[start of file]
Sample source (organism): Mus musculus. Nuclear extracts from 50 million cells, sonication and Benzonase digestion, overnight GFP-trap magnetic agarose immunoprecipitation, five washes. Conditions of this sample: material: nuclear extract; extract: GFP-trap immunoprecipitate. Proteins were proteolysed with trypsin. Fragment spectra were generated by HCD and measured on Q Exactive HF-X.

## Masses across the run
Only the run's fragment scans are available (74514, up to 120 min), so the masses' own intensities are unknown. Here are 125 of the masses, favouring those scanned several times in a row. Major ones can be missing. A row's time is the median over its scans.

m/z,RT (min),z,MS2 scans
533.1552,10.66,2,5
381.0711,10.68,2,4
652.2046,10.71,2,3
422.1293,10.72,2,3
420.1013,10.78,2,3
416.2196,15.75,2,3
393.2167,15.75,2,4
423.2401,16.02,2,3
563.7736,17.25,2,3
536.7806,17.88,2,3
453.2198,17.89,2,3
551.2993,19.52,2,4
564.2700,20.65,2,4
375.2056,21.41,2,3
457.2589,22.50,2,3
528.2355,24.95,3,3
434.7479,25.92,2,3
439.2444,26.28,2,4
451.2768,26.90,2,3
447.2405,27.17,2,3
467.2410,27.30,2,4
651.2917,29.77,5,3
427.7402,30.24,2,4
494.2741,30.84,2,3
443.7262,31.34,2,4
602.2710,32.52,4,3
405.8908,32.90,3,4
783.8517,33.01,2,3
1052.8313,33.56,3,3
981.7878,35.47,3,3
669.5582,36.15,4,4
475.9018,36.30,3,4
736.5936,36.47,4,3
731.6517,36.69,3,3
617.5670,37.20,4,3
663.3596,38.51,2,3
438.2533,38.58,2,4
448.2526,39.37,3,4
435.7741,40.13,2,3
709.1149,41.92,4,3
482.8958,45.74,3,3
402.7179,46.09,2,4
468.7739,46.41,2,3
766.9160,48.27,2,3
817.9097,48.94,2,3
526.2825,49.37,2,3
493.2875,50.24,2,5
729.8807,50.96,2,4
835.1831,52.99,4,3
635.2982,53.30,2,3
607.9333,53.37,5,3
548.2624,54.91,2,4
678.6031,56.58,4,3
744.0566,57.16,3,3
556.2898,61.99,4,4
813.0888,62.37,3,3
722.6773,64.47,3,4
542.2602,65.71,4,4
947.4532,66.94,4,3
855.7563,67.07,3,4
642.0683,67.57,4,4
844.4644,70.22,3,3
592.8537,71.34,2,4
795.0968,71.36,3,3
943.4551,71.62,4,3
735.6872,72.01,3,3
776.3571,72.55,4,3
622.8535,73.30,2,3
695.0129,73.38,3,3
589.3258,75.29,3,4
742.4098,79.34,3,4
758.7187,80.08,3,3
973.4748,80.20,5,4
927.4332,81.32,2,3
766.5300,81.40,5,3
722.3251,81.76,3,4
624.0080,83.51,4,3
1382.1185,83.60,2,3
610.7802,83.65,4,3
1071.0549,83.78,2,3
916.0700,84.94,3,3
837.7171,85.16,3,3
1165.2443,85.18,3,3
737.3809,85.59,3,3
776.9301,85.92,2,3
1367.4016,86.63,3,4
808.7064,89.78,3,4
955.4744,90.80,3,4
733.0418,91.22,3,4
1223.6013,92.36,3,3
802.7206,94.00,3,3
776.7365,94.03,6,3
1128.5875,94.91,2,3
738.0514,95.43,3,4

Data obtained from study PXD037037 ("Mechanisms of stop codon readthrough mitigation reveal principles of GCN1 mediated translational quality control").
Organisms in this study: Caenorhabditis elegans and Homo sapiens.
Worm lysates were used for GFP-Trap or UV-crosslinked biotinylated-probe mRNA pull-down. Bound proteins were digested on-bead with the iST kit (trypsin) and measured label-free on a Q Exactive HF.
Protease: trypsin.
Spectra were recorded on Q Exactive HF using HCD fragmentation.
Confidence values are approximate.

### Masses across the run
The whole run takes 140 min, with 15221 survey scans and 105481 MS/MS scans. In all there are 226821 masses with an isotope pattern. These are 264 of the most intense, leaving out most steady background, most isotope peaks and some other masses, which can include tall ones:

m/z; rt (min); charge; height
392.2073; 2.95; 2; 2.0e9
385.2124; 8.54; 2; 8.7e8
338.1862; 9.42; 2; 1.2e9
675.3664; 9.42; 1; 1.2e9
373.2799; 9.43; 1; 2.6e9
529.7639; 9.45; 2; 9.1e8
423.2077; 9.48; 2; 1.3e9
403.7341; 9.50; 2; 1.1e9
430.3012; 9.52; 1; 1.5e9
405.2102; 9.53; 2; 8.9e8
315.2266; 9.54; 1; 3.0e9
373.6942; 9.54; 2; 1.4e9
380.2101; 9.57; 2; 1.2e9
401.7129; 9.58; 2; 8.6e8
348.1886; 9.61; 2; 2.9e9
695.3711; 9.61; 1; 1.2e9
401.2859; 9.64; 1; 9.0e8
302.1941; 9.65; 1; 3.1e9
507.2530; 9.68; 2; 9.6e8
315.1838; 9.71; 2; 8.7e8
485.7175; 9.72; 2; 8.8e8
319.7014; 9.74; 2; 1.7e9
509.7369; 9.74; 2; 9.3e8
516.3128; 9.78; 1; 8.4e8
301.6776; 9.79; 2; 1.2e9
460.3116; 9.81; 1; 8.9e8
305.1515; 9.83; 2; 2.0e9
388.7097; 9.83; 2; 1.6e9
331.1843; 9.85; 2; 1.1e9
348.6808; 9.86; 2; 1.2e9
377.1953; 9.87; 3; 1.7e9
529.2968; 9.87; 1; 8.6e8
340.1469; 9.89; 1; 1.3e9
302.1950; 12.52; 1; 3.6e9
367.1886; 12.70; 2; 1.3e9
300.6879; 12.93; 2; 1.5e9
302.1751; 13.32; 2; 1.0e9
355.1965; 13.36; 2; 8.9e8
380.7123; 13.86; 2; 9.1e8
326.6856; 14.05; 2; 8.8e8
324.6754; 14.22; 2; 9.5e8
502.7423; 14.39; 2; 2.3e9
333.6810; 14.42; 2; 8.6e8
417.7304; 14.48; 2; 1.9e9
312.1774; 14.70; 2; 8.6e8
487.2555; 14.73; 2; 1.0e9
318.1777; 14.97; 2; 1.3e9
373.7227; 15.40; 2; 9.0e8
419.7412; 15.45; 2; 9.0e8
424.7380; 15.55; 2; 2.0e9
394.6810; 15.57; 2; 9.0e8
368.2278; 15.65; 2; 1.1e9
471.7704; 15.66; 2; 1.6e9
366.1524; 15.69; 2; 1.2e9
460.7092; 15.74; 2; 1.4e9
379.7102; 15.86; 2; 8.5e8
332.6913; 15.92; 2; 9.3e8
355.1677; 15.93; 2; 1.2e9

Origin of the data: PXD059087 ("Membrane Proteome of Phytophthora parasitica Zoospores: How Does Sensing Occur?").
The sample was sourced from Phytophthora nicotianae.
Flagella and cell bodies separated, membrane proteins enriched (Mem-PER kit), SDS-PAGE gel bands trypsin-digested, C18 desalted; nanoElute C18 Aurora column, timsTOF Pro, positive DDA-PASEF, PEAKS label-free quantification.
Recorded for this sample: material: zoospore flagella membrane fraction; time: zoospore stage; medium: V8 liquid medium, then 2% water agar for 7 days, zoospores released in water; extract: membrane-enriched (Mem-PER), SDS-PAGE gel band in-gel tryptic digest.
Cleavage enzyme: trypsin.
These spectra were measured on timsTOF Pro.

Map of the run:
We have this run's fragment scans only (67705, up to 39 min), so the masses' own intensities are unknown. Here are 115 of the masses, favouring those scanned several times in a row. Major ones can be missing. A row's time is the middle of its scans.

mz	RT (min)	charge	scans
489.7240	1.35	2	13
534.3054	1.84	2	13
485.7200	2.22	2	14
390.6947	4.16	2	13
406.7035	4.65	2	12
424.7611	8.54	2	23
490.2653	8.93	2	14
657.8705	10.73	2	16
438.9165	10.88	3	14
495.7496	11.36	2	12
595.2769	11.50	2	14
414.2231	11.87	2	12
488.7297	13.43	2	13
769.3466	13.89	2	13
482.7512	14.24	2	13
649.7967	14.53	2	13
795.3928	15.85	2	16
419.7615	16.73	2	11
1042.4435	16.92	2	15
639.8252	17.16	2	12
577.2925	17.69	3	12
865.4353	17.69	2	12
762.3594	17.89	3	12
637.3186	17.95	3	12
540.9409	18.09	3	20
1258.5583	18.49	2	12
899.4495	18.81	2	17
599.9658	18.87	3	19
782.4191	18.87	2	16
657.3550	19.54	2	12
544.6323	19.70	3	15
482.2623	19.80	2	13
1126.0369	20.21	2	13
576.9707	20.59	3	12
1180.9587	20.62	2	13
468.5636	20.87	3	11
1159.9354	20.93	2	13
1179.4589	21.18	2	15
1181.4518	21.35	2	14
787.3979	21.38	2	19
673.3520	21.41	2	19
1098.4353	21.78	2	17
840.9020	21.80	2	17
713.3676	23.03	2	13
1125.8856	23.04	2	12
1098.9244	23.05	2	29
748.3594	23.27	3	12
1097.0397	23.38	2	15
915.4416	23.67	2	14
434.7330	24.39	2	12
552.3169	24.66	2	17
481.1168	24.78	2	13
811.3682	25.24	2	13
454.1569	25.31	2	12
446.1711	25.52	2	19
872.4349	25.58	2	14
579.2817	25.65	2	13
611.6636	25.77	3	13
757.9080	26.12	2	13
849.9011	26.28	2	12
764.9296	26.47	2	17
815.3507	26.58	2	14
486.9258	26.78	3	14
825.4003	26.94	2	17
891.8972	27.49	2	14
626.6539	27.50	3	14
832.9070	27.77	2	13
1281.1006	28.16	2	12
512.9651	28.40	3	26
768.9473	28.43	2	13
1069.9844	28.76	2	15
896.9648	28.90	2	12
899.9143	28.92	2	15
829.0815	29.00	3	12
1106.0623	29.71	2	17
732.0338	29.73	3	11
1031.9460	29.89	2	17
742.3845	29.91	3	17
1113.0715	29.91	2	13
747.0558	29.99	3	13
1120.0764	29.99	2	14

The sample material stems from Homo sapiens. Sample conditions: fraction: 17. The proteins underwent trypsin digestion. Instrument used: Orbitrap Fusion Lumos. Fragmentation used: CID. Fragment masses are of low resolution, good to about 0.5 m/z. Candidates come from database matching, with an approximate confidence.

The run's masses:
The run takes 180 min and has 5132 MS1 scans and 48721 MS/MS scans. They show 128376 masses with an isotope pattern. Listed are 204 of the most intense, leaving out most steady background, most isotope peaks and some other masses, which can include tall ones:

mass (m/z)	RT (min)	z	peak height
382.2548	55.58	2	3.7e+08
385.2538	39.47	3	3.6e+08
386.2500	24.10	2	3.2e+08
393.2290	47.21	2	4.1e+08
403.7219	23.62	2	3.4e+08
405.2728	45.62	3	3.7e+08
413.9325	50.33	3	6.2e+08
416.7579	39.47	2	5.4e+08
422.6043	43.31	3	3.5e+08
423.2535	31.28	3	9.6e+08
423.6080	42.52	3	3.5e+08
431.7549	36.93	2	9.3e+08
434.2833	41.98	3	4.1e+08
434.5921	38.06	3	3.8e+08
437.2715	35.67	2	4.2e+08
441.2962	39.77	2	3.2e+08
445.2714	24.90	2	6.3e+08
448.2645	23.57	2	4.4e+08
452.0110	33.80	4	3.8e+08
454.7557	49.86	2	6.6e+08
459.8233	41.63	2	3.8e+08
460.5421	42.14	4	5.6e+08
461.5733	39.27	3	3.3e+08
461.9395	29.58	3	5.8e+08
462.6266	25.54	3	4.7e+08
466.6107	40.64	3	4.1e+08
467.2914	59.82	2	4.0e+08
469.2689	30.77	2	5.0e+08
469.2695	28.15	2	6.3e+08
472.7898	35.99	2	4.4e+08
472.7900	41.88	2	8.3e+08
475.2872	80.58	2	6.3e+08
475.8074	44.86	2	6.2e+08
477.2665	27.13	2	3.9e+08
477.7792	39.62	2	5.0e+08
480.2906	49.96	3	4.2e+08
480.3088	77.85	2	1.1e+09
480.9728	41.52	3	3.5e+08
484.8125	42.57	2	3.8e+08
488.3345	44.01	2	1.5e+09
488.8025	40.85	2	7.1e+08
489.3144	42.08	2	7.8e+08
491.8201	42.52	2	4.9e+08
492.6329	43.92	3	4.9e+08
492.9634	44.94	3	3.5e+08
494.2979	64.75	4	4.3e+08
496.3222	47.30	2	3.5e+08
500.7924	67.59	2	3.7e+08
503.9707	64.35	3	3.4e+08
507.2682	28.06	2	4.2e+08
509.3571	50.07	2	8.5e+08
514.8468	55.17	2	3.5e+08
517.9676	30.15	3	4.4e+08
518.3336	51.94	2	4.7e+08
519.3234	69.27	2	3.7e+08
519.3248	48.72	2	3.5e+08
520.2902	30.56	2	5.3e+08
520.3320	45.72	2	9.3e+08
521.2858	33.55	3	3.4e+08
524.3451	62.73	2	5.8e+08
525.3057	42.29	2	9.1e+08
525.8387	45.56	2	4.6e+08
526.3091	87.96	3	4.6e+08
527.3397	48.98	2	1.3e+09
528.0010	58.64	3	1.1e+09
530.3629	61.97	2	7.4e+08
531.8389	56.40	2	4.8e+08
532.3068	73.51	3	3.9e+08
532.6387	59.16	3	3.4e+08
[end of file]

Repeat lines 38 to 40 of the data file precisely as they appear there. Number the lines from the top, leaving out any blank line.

731.6517,36.69,3,3
617.5670,37.20,4,3
663.3596,38.51,2,3